EHS has completed the new on line Introduction to Laboratory Safety Course, this course replaces the monthly classroom offerings and removes any remaining barriers to full compliance by anyone working in a DC laboratory specifically undergraduates with class conflicts.
Radiation Safety Classroom Training - Contact EHS 646-1762
Consult the MSDS for each chemical/product you work with for additional information on glove selection. Use special care handling chemicals with high acute toxicity and those with significant chronic effects (known carcinogens etc.). Contact EHS with questions on engineering controls and glove selection before handling dangerous materials.
Permeation is dependent on many factors including the material handled, extent and length of contact. Glove composition, thickness, fatigue and conditions of use also factor into glove effectiveness.
Some gloves may offer superior protection but limit dexterity and tactile sensitivity or be prone to tears or punctures. Sometimes the best glove is actually two gloves worn together. Reusable gloves (ex. Nitrile, Neoprene, Butyl or Viton) can be worn over flexible laminate gloves to combine the advantages of both.
Below you will find links to glove compatibility data from companies that may supply gloves to Dartmouth College. Chemical Resistance varies according to manufacturer. In most cases the information provided includes degradation (a measure of the gloves tendency to swell, discolor or otherwise change due to chemical contact) and permeation. Permeation describes how some chemicals can pass through a glove on a molecular level. Chemicals can oftentimes permeate gloves without causing visible change. Breakthrough is the time lapsed between first contact outside the glove and detection inside.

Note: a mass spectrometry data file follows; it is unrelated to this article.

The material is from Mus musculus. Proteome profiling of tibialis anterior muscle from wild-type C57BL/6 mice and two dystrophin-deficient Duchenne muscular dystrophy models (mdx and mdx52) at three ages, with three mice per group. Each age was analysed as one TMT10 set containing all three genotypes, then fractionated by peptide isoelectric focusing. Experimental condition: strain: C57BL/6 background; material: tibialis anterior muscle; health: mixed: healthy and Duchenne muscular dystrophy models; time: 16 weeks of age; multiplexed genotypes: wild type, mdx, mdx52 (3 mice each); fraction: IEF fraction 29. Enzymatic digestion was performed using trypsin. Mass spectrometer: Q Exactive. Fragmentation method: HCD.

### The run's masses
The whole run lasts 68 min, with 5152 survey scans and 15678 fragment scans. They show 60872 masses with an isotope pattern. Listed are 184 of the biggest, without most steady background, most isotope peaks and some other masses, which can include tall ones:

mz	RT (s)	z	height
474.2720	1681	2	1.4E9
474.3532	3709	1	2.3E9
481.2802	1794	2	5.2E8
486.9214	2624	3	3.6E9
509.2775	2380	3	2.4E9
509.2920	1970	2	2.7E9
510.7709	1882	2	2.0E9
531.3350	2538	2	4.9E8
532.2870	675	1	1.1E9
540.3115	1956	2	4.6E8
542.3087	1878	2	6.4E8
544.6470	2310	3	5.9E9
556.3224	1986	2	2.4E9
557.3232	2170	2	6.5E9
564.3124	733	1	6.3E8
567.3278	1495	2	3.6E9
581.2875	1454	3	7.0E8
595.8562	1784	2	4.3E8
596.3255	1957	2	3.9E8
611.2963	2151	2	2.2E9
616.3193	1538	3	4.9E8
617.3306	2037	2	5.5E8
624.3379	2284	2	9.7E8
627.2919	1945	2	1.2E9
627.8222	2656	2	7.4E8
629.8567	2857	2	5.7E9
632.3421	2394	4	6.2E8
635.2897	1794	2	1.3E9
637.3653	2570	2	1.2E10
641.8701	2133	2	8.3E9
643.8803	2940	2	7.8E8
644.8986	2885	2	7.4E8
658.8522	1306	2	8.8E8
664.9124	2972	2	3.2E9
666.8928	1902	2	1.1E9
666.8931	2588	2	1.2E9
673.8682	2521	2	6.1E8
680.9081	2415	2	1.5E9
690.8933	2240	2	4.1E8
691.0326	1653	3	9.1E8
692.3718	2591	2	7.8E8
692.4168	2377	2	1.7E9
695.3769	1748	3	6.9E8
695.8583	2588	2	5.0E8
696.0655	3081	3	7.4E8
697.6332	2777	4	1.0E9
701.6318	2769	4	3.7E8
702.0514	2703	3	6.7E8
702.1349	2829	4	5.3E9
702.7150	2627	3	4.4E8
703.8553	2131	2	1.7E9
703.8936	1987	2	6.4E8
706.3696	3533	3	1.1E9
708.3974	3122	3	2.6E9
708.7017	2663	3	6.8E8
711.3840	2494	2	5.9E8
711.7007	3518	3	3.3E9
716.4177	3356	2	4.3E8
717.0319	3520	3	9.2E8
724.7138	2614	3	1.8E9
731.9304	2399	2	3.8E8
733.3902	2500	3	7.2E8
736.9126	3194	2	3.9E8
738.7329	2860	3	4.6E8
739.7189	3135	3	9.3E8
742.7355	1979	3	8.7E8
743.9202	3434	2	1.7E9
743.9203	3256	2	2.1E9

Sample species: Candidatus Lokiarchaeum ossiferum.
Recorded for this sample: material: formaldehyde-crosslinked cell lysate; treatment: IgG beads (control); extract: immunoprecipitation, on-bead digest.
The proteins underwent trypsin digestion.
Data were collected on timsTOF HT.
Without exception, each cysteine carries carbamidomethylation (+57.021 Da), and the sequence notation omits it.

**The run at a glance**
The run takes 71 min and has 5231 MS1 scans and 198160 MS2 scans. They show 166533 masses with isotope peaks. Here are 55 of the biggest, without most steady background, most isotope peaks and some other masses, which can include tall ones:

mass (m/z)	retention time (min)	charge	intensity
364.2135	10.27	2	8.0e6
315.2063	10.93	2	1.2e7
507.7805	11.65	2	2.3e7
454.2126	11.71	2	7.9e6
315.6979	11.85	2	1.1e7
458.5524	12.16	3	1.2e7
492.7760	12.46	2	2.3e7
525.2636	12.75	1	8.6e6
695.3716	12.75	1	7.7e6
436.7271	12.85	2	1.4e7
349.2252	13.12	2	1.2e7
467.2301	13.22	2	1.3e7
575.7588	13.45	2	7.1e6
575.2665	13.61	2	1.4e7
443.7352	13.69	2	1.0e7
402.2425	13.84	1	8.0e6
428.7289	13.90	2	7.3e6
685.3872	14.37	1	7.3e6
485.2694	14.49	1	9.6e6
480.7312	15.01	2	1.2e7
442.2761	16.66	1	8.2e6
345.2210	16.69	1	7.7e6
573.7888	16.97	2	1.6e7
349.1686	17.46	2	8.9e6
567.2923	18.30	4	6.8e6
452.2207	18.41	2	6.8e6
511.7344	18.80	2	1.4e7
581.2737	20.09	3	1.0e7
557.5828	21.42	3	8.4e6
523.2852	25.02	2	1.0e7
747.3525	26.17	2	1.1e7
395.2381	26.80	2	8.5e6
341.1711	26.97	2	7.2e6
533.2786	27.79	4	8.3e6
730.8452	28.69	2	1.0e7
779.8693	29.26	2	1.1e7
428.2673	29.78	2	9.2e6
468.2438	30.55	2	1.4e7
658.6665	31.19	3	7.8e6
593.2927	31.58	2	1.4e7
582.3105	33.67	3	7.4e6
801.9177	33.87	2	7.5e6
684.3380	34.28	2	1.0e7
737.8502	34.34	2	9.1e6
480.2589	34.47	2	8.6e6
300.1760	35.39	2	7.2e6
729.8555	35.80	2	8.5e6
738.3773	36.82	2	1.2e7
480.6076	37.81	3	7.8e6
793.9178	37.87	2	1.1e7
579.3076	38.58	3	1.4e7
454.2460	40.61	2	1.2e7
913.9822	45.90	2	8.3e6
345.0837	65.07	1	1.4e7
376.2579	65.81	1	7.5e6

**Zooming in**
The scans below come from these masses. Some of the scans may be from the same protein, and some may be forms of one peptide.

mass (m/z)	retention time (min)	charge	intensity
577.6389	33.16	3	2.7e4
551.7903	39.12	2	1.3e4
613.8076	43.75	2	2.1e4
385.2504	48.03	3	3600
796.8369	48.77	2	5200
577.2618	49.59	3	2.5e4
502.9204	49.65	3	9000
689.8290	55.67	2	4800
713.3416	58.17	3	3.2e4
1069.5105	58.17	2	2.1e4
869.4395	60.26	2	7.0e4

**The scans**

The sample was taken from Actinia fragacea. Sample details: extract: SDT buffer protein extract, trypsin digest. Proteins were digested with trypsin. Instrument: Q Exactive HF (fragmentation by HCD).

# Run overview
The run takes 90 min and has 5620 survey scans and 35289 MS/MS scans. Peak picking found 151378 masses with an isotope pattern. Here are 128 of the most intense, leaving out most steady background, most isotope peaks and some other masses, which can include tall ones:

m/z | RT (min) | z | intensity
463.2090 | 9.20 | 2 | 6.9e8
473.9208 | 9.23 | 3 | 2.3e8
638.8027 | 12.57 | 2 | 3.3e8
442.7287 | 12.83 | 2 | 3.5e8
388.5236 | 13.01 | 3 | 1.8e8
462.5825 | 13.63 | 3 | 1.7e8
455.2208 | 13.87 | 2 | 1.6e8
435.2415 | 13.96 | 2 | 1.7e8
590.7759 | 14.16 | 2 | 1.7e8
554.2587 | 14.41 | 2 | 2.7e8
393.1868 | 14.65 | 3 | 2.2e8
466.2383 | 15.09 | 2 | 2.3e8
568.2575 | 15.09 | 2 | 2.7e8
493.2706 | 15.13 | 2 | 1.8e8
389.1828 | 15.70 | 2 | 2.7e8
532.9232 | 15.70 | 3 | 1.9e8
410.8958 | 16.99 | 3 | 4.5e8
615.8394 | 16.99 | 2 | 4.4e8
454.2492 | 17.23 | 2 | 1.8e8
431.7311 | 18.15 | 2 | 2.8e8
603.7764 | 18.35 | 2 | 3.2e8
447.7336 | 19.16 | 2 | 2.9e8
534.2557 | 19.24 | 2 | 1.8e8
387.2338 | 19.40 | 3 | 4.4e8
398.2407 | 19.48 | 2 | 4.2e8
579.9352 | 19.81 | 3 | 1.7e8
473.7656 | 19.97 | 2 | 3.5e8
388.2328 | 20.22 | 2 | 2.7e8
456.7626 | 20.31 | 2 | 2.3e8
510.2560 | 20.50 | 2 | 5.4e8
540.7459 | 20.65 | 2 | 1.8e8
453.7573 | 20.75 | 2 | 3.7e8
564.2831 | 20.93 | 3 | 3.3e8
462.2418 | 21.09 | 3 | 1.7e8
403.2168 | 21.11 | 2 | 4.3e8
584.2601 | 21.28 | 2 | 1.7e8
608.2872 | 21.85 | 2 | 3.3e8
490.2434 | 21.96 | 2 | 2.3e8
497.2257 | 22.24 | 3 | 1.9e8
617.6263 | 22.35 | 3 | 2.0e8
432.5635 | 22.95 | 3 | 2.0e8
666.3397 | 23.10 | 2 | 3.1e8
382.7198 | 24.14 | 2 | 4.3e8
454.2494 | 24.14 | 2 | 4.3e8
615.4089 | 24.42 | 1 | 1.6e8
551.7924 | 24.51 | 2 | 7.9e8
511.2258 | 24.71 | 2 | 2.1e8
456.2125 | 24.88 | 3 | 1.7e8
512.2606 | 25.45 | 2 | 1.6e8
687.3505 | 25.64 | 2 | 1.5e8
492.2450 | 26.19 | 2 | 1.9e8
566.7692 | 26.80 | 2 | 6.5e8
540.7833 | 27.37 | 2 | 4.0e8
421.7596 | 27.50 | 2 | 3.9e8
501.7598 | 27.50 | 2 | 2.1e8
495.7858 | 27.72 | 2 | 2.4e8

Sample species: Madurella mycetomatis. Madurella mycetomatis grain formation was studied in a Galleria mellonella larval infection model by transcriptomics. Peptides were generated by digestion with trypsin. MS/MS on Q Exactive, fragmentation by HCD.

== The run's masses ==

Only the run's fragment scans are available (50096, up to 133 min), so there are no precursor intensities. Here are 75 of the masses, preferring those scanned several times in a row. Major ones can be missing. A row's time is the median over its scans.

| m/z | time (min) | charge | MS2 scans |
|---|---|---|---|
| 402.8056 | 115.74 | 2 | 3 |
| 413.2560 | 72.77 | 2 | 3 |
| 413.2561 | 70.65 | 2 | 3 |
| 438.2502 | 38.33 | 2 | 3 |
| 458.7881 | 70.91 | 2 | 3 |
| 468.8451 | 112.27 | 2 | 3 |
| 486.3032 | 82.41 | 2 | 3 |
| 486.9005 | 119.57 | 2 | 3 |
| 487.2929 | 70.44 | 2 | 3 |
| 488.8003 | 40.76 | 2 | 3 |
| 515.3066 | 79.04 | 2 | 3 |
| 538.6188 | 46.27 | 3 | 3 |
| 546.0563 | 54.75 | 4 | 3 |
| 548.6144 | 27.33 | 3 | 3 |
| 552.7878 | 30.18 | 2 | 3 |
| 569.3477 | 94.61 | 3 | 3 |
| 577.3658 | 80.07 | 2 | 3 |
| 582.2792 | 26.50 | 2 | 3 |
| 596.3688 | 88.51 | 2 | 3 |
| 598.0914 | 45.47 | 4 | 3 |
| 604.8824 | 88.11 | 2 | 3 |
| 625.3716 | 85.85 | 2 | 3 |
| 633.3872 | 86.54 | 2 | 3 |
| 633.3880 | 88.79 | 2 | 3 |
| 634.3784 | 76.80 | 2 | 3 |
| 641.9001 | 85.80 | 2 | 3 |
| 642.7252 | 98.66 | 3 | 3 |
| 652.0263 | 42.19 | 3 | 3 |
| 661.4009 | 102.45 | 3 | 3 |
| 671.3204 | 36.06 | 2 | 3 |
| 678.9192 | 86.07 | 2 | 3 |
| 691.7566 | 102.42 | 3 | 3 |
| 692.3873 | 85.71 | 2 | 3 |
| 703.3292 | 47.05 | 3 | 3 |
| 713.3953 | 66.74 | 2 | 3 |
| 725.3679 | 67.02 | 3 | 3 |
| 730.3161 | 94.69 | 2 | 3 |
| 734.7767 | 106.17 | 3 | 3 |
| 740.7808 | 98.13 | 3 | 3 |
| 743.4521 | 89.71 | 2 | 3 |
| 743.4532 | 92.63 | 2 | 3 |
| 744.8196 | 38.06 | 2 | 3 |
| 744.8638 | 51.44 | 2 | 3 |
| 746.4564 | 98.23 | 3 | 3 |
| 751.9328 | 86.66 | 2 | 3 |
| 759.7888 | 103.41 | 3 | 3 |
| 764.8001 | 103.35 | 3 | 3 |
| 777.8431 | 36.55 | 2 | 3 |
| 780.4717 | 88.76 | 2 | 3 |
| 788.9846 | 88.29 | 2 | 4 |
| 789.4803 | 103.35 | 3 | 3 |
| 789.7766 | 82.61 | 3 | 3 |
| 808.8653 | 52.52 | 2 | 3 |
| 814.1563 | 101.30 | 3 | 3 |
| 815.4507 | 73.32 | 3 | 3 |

Disposable gloves are thin single use gloves generally 4 - 8 mils thick compared to reusable gloves which are 18 - 28 mils thick (1 mil = 1/1000 inch). Disposable gloves are not suitable for handling aggressive or highly hazardous chemicals and should never be re-used. Disposable gloves can provide barrier protection where contact with chemicals is not likely. Whenever a disposable glove comes in contact with hazardous chemicals it should be removed followed by thorough hand washing and new gloves for continued work. Bag contaminated gloves for disposal as hazardous waste.
In the lab most chemical handling does not require immersion or extensive/prolonged contact. As a result it is normally not necessary to replace heavy-duty gloves after each use. Before removing reusable gloves, thoroughly rinse them off and then allow to air dry. Inspect reusable gloves before each use for discoloration, cracking at flexion points or damage (punctures or pin holes) - discard if discovered. If you suspect they have become contaminated bag them for disposal as hazardous waste.
Last Updated: 6/4/10